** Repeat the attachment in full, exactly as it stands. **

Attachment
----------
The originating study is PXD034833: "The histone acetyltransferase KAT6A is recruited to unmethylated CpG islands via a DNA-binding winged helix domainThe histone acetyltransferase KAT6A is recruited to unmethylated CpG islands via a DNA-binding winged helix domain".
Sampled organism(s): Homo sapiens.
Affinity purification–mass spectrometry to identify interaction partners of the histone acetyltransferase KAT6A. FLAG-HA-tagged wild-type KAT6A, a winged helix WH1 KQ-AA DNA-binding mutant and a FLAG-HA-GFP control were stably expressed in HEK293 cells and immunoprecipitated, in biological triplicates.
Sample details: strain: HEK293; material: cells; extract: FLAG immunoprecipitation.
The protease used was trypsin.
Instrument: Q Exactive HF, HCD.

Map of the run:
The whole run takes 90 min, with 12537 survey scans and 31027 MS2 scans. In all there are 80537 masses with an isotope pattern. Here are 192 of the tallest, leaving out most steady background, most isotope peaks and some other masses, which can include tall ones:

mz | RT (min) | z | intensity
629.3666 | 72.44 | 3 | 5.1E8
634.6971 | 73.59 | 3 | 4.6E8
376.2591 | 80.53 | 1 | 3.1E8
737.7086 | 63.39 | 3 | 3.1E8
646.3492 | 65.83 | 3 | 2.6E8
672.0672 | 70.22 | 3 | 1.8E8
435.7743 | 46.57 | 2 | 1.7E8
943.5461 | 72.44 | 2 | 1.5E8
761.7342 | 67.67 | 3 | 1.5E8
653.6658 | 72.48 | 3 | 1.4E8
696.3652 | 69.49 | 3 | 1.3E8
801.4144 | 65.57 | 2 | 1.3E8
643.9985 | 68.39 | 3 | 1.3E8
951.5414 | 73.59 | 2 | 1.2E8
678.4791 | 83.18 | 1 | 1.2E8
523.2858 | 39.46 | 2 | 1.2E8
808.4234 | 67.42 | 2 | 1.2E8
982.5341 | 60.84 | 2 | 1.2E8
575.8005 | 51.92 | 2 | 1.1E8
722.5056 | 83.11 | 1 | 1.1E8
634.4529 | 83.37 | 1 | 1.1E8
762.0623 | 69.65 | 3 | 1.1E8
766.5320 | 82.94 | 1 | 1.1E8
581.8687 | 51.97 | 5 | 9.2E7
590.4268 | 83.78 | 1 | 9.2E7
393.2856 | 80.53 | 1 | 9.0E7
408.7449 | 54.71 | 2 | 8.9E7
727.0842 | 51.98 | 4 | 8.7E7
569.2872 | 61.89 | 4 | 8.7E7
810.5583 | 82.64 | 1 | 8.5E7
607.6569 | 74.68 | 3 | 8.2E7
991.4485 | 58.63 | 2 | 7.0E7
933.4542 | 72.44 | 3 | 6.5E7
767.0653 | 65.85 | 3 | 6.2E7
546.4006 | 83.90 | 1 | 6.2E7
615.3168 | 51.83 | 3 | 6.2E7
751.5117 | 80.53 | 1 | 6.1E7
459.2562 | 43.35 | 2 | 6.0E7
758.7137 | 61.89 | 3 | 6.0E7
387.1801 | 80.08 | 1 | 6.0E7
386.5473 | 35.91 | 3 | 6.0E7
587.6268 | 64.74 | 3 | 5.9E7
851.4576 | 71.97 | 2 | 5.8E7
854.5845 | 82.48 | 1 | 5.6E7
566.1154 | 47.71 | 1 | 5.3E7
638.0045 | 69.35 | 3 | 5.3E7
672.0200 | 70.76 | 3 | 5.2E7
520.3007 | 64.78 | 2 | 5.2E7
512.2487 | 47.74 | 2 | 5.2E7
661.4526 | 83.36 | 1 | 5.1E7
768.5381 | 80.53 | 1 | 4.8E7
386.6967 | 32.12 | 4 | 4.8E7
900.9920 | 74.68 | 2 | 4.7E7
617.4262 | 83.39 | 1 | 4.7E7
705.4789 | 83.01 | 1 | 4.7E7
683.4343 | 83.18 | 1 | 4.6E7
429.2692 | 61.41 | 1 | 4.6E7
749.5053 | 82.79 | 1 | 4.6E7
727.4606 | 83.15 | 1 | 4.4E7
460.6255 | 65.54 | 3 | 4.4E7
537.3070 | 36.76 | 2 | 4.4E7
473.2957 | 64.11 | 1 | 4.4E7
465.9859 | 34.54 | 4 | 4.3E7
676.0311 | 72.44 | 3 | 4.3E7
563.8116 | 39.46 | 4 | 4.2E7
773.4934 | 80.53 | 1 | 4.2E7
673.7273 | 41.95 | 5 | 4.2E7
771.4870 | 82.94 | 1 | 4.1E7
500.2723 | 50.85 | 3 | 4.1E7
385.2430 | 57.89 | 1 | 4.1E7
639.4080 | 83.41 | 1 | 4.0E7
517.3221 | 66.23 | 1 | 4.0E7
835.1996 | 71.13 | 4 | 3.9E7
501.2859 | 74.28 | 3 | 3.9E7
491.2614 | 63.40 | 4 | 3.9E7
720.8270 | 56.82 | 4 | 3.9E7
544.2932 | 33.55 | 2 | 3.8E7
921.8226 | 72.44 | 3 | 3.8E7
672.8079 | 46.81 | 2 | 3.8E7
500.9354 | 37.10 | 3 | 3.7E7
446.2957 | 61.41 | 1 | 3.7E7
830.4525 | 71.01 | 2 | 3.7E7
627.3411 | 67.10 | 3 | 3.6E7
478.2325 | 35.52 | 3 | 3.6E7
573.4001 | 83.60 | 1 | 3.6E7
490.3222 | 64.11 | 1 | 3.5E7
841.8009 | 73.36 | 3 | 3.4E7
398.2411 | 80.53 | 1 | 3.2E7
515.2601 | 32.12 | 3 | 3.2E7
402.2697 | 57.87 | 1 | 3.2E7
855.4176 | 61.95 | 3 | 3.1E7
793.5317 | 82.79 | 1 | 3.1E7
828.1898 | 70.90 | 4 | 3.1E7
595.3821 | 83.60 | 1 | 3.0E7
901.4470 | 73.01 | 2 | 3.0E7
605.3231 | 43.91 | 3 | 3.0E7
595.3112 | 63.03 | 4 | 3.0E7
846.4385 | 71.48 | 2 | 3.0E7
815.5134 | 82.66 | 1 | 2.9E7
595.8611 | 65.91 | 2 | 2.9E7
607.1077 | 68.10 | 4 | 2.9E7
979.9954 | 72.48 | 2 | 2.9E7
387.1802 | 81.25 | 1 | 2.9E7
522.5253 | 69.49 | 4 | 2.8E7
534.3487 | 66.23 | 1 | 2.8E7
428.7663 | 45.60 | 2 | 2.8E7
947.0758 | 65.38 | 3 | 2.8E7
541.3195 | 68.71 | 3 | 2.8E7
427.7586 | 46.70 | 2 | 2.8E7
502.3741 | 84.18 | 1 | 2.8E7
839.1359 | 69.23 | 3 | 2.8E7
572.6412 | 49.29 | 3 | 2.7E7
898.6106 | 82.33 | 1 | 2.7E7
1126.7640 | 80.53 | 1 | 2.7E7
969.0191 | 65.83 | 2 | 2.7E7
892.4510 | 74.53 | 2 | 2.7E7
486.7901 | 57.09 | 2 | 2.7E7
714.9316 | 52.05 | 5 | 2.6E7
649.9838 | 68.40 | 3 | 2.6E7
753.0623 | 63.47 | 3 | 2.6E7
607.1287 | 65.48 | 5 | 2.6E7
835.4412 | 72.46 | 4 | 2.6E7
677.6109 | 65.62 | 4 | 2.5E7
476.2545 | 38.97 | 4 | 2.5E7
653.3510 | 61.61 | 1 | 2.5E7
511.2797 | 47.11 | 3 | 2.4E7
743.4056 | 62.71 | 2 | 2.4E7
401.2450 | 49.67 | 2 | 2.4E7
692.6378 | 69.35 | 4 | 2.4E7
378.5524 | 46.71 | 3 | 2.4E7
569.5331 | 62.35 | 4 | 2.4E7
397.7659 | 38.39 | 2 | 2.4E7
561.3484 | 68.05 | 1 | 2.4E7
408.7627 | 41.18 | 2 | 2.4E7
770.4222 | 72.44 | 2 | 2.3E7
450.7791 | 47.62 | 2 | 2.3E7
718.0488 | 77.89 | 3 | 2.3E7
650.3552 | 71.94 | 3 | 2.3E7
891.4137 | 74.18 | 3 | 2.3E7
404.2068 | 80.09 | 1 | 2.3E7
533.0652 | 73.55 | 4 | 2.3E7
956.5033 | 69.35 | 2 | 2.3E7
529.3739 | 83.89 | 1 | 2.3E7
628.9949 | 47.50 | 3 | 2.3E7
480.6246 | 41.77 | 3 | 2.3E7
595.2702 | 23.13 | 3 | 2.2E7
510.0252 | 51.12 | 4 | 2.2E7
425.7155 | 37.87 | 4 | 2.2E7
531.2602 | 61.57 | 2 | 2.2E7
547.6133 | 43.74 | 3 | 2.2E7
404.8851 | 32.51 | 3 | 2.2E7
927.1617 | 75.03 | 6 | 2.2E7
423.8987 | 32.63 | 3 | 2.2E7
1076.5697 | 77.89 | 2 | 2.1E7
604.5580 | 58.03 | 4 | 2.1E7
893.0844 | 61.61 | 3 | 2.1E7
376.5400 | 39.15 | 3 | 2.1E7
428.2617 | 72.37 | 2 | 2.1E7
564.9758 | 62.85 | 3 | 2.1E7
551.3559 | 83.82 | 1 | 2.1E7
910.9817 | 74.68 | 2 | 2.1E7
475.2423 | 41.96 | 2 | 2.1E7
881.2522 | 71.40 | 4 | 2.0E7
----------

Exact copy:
The originating study is PXD034833: "The histone acetyltransferase KAT6A is recruited to unmethylated CpG islands via a DNA-binding winged helix domainThe histone acetyltransferase KAT6A is recruited to unmethylated CpG islands via a DNA-binding winged helix domain".
Sampled organism(s): Homo sapiens.
Affinity purification–mass spectrometry to identify interaction partners of the histone acetyltransferase KAT6A. FLAG-HA-tagged wild-type KAT6A, a winged helix WH1 KQ-AA DNA-binding mutant and a FLAG-HA-GFP control were stably expressed in HEK293 cells and immunoprecipitated, in biological triplicates.
Sample details: strain: HEK293; material: cells; extract: FLAG immunoprecipitation.
The protease used was trypsin.
Instrument: Q Exactive HF, HCD.

Map of the run:
The whole run takes 90 min, with 12537 survey scans and 31027 MS2 scans. In all there are 80537 masses with an isotope pattern. Here are 192 of the tallest, leaving out most steady background, most isotope peaks and some other masses, which can include tall ones:

mz | RT (min) | z | intensity
629.3666 | 72.44 | 3 | 5.1E8
634.6971 | 73.59 | 3 | 4.6E8
376.2591 | 80.53 | 1 | 3.1E8
737.7086 | 63.39 | 3 | 3.1E8
646.3492 | 65.83 | 3 | 2.6E8
672.0672 | 70.22 | 3 | 1.8E8
435.7743 | 46.57 | 2 | 1.7E8
943.5461 | 72.44 | 2 | 1.5E8
761.7342 | 67.67 | 3 | 1.5E8
653.6658 | 72.48 | 3 | 1.4E8
696.3652 | 69.49 | 3 | 1.3E8
801.4144 | 65.57 | 2 | 1.3E8
643.9985 | 68.39 | 3 | 1.3E8
951.5414 | 73.59 | 2 | 1.2E8
678.4791 | 83.18 | 1 | 1.2E8
523.2858 | 39.46 | 2 | 1.2E8
808.4234 | 67.42 | 2 | 1.2E8
982.5341 | 60.84 | 2 | 1.2E8
575.8005 | 51.92 | 2 | 1.1E8
722.5056 | 83.11 | 1 | 1.1E8
634.4529 | 83.37 | 1 | 1.1E8
762.0623 | 69.65 | 3 | 1.1E8
766.5320 | 82.94 | 1 | 1.1E8
581.8687 | 51.97 | 5 | 9.2E7
590.4268 | 83.78 | 1 | 9.2E7
393.2856 | 80.53 | 1 | 9.0E7
408.7449 | 54.71 | 2 | 8.9E7
727.0842 | 51.98 | 4 | 8.7E7
569.2872 | 61.89 | 4 | 8.7E7
810.5583 | 82.64 | 1 | 8.5E7
607.6569 | 74.68 | 3 | 8.2E7
991.4485 | 58.63 | 2 | 7.0E7
933.4542 | 72.44 | 3 | 6.5E7
767.0653 | 65.85 | 3 | 6.2E7
546.4006 | 83.90 | 1 | 6.2E7
615.3168 | 51.83 | 3 | 6.2E7
751.5117 | 80.53 | 1 | 6.1E7
459.2562 | 43.35 | 2 | 6.0E7
758.7137 | 61.89 | 3 | 6.0E7
387.1801 | 80.08 | 1 | 6.0E7
386.5473 | 35.91 | 3 | 6.0E7
587.6268 | 64.74 | 3 | 5.9E7
851.4576 | 71.97 | 2 | 5.8E7
854.5845 | 82.48 | 1 | 5.6E7
566.1154 | 47.71 | 1 | 5.3E7
638.0045 | 69.35 | 3 | 5.3E7
672.0200 | 70.76 | 3 | 5.2E7
520.3007 | 64.78 | 2 | 5.2E7
512.2487 | 47.74 | 2 | 5.2E7
661.4526 | 83.36 | 1 | 5.1E7
768.5381 | 80.53 | 1 | 4.8E7
386.6967 | 32.12 | 4 | 4.8E7
900.9920 | 74.68 | 2 | 4.7E7
617.4262 | 83.39 | 1 | 4.7E7
705.4789 | 83.01 | 1 | 4.7E7
683.4343 | 83.18 | 1 | 4.6E7
429.2692 | 61.41 | 1 | 4.6E7
749.5053 | 82.79 | 1 | 4.6E7
727.4606 | 83.15 | 1 | 4.4E7
460.6255 | 65.54 | 3 | 4.4E7
537.3070 | 36.76 | 2 | 4.4E7
473.2957 | 64.11 | 1 | 4.4E7
465.9859 | 34.54 | 4 | 4.3E7
676.0311 | 72.44 | 3 | 4.3E7
563.8116 | 39.46 | 4 | 4.2E7
773.4934 | 80.53 | 1 | 4.2E7
673.7273 | 41.95 | 5 | 4.2E7
771.4870 | 82.94 | 1 | 4.1E7
500.2723 | 50.85 | 3 | 4.1E7
385.2430 | 57.89 | 1 | 4.1E7
639.4080 | 83.41 | 1 | 4.0E7
517.3221 | 66.23 | 1 | 4.0E7
835.1996 | 71.13 | 4 | 3.9E7
501.2859 | 74.28 | 3 | 3.9E7
491.2614 | 63.40 | 4 | 3.9E7
720.8270 | 56.82 | 4 | 3.9E7
544.2932 | 33.55 | 2 | 3.8E7
921.8226 | 72.44 | 3 | 3.8E7
672.8079 | 46.81 | 2 | 3.8E7
500.9354 | 37.10 | 3 | 3.7E7
446.2957 | 61.41 | 1 | 3.7E7
830.4525 | 71.01 | 2 | 3.7E7
627.3411 | 67.10 | 3 | 3.6E7
478.2325 | 35.52 | 3 | 3.6E7
573.4001 | 83.60 | 1 | 3.6E7
490.3222 | 64.11 | 1 | 3.5E7
841.8009 | 73.36 | 3 | 3.4E7
398.2411 | 80.53 | 1 | 3.2E7
515.2601 | 32.12 | 3 | 3.2E7
402.2697 | 57.87 | 1 | 3.2E7
855.4176 | 61.95 | 3 | 3.1E7
793.5317 | 82.79 | 1 | 3.1E7
828.1898 | 70.90 | 4 | 3.1E7
595.3821 | 83.60 | 1 | 3.0E7
901.4470 | 73.01 | 2 | 3.0E7
605.3231 | 43.91 | 3 | 3.0E7
595.3112 | 63.03 | 4 | 3.0E7
846.4385 | 71.48 | 2 | 3.0E7
815.5134 | 82.66 | 1 | 2.9E7
595.8611 | 65.91 | 2 | 2.9E7
607.1077 | 68.10 | 4 | 2.9E7
979.9954 | 72.48 | 2 | 2.9E7
387.1802 | 81.25 | 1 | 2.9E7
522.5253 | 69.49 | 4 | 2.8E7
534.3487 | 66.23 | 1 | 2.8E7
428.7663 | 45.60 | 2 | 2.8E7
947.0758 | 65.38 | 3 | 2.8E7
541.3195 | 68.71 | 3 | 2.8E7
427.7586 | 46.70 | 2 | 2.8E7
502.3741 | 84.18 | 1 | 2.8E7
839.1359 | 69.23 | 3 | 2.8E7
572.6412 | 49.29 | 3 | 2.7E7
898.6106 | 82.33 | 1 | 2.7E7
1126.7640 | 80.53 | 1 | 2.7E7
969.0191 | 65.83 | 2 | 2.7E7
892.4510 | 74.53 | 2 | 2.7E7
486.7901 | 57.09 | 2 | 2.7E7
714.9316 | 52.05 | 5 | 2.6E7
649.9838 | 68.40 | 3 | 2.6E7
753.0623 | 63.47 | 3 | 2.6E7
607.1287 | 65.48 | 5 | 2.6E7
835.4412 | 72.46 | 4 | 2.6E7
677.6109 | 65.62 | 4 | 2.5E7
476.2545 | 38.97 | 4 | 2.5E7
653.3510 | 61.61 | 1 | 2.5E7
511.2797 | 47.11 | 3 | 2.4E7
743.4056 | 62.71 | 2 | 2.4E7
401.2450 | 49.67 | 2 | 2.4E7
692.6378 | 69.35 | 4 | 2.4E7
378.5524 | 46.71 | 3 | 2.4E7
569.5331 | 62.35 | 4 | 2.4E7
397.7659 | 38.39 | 2 | 2.4E7
561.3484 | 68.05 | 1 | 2.4E7
408.7627 | 41.18 | 2 | 2.4E7
770.4222 | 72.44 | 2 | 2.3E7
450.7791 | 47.62 | 2 | 2.3E7
718.0488 | 77.89 | 3 | 2.3E7
650.3552 | 71.94 | 3 | 2.3E7
891.4137 | 74.18 | 3 | 2.3E7
404.2068 | 80.09 | 1 | 2.3E7
533.0652 | 73.55 | 4 | 2.3E7
956.5033 | 69.35 | 2 | 2.3E7
529.3739 | 83.89 | 1 | 2.3E7
628.9949 | 47.50 | 3 | 2.3E7
480.6246 | 41.77 | 3 | 2.3E7
595.2702 | 23.13 | 3 | 2.2E7
510.0252 | 51.12 | 4 | 2.2E7
425.7155 | 37.87 | 4 | 2.2E7
531.2602 | 61.57 | 2 | 2.2E7
547.6133 | 43.74 | 3 | 2.2E7
404.8851 | 32.51 | 3 | 2.2E7
927.1617 | 75.03 | 6 | 2.2E7
423.8987 | 32.63 | 3 | 2.2E7
1076.5697 | 77.89 | 2 | 2.1E7
604.5580 | 58.03 | 4 | 2.1E7
893.0844 | 61.61 | 3 | 2.1E7
376.5400 | 39.15 | 3 | 2.1E7
428.2617 | 72.37 | 2 | 2.1E7
564.9758 | 62.85 | 3 | 2.1E7
551.3559 | 83.82 | 1 | 2.1E7
910.9817 | 74.68 | 2 | 2.1E7
475.2423 | 41.96 | 2 | 2.1E7
881.2522 | 71.40 | 4 | 2.0E7